How Does The Monsoon Determine Interest Rates?

By Kavya Balaji | June 21, 2016

Monsoon and inflation

Every expert, be it stock, banking or any other industry, is looking at the monsoon. It should be the farmers who should be concerned about the monsoons, right? Well, not exactly! The monsoons affect almost every industry in the country. They actually determine how our economy will perform. They also have a major impact on how the interest rates would pan out. In fact, the central bank of our country, the Reserve Bank of India (RBI), looks at the monsoon to decide whether to hike or cut interest rates. Really? Yes. Here’s the connection between the two.

The Indian Economy = Agrarian Economy

India is a self-sufficient country when it comes to food. We are the top producers of a number of commodities. This includes rice and wheat, our staple food. But only if the monsoons are normal. A good monsoon will mean a good crop output for farmers. A bumper output will mean that the food supply will be enough to meet demand. This in turn will lead to crop prices remaining stable. If the demand is higher, prices might even fall. All this will boil down to the fact that inflation in the country will remain stable. For the economy to grow, it is important that inflation does not move up. Additionally, when crop output is high, there will be more money in the hand of farmers as well as others (inflation is stable, remember?). This will translate to great demand for goods and services. This is the reason why the economy grows when inflation remains stable.

Why No Rain Is A Royal Pain

Now, what happens during a bad monsoon? Crops that come up for sale are lower than usual. This means that demand will be far greater than supply. As is obvious, when demand is more than supply, prices start moving up. When food prices go up, inflation naturally will be higher. This means less money in everybody’s hands. If inflation is high, growth in income levels tends to be slow and also unemployment levels go up. This means lower business investments and, subsequently, slower growth of the economy.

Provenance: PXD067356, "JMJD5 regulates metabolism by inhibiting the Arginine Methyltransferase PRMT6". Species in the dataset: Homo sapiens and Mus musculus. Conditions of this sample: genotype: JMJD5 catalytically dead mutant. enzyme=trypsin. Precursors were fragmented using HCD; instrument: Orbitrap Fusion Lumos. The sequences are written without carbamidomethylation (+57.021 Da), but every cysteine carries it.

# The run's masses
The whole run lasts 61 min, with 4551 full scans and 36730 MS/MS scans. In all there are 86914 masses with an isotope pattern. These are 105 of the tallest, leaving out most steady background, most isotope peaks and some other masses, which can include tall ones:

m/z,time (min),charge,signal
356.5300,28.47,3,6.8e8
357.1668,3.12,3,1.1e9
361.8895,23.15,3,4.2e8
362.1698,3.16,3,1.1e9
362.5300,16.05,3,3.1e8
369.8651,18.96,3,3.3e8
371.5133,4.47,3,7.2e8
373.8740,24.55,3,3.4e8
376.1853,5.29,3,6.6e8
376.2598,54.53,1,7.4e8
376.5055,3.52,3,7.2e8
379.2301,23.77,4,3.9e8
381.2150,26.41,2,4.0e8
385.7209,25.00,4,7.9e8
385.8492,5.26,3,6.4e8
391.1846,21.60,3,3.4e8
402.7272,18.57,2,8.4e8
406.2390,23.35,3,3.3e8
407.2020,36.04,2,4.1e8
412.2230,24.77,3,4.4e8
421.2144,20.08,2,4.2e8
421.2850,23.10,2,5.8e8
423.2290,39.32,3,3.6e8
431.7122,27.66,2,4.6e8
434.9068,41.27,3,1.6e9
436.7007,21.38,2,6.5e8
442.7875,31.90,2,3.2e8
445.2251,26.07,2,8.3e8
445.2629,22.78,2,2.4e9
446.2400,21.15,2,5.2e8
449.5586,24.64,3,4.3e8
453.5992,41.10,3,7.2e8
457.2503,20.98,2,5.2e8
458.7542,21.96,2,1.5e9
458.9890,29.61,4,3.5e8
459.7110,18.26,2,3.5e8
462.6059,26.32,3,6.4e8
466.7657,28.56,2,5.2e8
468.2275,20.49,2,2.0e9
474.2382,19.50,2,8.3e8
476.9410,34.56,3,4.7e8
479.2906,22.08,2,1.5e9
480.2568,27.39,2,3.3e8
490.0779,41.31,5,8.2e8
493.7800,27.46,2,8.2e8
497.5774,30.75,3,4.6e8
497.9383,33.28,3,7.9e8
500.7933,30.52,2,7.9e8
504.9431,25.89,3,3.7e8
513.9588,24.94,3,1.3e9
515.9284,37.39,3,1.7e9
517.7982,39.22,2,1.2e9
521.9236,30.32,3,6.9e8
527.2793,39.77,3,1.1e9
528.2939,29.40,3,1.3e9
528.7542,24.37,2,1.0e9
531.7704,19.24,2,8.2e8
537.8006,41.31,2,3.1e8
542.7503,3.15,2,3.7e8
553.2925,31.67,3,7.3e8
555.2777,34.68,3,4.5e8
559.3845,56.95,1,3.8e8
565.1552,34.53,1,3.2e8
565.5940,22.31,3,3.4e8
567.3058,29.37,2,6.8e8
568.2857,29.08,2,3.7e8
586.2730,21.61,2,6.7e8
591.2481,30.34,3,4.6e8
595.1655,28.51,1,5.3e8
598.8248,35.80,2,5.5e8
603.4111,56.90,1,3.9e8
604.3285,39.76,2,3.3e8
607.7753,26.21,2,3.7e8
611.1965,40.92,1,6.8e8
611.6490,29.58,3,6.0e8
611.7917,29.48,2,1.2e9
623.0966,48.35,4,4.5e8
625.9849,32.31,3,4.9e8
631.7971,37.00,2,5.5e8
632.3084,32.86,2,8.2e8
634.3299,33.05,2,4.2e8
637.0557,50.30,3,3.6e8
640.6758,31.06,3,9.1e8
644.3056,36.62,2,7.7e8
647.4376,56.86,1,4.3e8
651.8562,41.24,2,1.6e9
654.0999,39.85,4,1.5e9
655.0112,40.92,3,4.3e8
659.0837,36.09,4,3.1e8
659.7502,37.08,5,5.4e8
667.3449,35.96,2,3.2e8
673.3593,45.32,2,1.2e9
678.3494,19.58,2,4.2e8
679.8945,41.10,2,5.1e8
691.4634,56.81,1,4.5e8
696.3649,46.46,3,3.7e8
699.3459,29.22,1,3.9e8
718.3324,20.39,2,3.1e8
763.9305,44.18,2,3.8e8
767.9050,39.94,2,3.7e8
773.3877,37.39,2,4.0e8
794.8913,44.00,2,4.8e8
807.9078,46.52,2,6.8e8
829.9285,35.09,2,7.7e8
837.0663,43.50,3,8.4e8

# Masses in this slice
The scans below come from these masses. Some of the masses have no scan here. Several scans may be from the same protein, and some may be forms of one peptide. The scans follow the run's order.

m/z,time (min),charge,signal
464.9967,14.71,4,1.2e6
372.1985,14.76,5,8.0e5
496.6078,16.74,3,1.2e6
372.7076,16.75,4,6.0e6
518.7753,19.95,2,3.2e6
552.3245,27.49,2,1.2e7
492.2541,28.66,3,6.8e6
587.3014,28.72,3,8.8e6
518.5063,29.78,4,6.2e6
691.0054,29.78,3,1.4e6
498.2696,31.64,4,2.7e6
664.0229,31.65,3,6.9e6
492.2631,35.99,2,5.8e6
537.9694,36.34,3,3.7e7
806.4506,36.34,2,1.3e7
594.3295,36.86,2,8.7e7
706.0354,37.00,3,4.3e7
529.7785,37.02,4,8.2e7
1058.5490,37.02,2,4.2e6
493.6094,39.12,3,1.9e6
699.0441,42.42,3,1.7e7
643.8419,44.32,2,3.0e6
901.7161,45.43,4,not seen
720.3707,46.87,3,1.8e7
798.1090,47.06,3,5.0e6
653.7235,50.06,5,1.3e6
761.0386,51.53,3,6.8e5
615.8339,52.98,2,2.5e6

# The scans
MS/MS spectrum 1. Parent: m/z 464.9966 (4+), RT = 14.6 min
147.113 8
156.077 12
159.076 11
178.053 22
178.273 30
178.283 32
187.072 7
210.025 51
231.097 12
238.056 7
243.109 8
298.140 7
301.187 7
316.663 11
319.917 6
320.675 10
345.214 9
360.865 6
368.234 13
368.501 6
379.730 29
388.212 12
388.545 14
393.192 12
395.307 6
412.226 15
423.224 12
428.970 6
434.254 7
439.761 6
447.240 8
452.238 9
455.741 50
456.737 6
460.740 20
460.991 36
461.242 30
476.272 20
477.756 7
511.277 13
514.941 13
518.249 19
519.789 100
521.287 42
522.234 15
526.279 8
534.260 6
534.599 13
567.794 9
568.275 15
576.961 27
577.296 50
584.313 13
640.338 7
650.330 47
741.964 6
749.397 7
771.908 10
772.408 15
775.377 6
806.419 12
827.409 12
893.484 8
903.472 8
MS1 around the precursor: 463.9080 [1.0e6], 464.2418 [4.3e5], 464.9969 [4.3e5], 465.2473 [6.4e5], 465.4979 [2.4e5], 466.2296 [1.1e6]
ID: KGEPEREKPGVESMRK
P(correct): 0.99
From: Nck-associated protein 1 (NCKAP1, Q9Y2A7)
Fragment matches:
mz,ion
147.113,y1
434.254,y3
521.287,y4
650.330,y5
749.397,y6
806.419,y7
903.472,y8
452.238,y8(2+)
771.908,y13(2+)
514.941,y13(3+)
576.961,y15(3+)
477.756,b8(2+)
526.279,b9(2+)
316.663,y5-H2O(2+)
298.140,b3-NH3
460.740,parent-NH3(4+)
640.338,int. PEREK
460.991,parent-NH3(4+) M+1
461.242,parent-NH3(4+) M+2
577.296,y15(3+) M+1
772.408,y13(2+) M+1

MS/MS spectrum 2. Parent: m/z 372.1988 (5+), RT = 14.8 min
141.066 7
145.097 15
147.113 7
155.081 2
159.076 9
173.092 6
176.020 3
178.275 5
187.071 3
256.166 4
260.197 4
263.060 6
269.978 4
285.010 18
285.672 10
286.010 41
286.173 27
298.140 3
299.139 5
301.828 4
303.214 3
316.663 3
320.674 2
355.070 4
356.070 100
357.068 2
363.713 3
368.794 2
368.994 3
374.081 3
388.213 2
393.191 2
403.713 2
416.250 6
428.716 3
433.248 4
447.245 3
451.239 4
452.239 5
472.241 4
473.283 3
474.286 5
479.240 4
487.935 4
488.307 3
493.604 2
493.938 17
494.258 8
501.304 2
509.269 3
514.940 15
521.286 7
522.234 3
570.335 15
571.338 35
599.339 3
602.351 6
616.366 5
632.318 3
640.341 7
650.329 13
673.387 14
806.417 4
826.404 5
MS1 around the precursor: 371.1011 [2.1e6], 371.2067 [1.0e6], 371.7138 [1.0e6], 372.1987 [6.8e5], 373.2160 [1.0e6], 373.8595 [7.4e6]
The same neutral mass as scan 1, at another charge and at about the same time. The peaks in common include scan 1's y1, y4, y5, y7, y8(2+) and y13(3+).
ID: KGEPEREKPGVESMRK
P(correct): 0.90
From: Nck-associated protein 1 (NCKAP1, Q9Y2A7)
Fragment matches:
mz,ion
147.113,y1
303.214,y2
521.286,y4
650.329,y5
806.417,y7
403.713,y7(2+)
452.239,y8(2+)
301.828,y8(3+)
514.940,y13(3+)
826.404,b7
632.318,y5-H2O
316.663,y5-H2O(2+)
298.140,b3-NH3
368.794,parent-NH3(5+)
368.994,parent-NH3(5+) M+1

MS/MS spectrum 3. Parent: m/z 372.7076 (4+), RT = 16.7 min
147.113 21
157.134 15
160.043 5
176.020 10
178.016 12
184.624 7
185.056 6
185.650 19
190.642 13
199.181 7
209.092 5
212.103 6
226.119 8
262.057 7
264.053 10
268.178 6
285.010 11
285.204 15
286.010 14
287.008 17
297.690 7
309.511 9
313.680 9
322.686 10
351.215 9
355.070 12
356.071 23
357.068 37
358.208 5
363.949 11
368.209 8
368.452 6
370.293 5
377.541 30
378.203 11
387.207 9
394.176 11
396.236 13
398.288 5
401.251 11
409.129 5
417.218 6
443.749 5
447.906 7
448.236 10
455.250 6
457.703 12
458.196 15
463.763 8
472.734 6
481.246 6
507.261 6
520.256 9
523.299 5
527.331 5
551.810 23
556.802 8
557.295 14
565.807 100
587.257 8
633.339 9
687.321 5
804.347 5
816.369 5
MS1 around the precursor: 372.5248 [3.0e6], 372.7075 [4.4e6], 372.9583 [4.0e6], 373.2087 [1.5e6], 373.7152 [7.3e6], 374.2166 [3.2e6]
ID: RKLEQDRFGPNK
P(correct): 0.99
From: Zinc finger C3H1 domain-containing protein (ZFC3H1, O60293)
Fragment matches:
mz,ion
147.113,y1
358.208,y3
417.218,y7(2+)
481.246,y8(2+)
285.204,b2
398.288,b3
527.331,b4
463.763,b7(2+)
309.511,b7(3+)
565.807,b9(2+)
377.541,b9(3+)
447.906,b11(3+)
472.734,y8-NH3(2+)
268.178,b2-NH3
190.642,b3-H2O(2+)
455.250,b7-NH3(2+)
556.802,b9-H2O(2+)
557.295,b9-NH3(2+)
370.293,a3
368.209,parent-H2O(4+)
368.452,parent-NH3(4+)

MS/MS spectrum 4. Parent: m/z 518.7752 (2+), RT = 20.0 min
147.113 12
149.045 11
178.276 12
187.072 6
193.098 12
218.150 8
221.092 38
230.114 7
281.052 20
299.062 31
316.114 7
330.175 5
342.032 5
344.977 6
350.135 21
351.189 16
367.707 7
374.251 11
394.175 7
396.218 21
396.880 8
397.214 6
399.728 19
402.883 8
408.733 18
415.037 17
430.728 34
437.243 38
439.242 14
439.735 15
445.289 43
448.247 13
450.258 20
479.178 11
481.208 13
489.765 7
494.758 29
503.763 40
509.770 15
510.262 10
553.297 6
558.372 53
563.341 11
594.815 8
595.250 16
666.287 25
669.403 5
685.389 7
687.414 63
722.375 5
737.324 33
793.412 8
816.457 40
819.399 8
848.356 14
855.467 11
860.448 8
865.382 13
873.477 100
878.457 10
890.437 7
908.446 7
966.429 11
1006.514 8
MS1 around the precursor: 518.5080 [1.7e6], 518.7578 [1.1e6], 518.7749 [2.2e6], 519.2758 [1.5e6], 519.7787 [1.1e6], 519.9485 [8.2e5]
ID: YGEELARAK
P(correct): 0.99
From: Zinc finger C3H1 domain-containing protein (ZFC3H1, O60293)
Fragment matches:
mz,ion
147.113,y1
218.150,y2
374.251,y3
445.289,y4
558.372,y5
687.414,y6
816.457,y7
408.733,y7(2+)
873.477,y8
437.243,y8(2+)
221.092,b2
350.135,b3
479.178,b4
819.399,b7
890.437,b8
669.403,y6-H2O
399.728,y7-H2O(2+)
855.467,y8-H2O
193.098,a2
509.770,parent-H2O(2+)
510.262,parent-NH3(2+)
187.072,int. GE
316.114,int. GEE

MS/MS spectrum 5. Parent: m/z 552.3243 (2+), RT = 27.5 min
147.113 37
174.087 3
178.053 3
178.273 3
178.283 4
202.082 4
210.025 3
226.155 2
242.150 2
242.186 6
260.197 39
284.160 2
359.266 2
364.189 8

Understood? We can now move on to how this decides interest rates.

Bearing On Interest Rates

The central bank, RBI, has the best interests of the nation in mind. This means that the bank will want to ensure that growth levels in the economy are stable. This is possible only when inflation is in place. When inflation is high, cutting interest rates might push inflation higher. This is because when interest rates are cut, consumer spending will go up. Also, when interest rates for investments are lower, savings in the country will go down. Loans will also go up, pushing a number of people into debt. Now, that is a dangerous situation. This is precisely the reason why the RBI is wary of cutting interest rates and keeps monitoring inflation. And inflation is, of course, tied to the monsoons. That’s a pretty clear connection now, isn’t it?

Why You Too Should Be Concerned

When the Government is so concerned about the monsoons and inflation, shouldn’t you be too? After all, it could affect the returns on all your investments.

If your investments don’t beat inflation in the long run, then you are actually losing money by investing. How, you ask? Suppose you are getting 8% from your investment and the average inflation over the investment period has been 9%, this means that you are getting a negative return of 1%. This is the reason why you shouldn’t keep too much money in your savings account, which yields just about 4% while inflation has always been much higher.

So just what should you do?

Cloudy With A Shower Of Returns

Scout for investments that have beat inflation over the long term. You will definitely come across equities. The best way to start investing in equities is through Mutual Funds. And investing through SIPs is a good way to begin. And did you know that the equity markets tend to do well when the monsoon is good? That brings us back full circle to the monsoons. So, start saving for a rainy day and keep inflation in mind.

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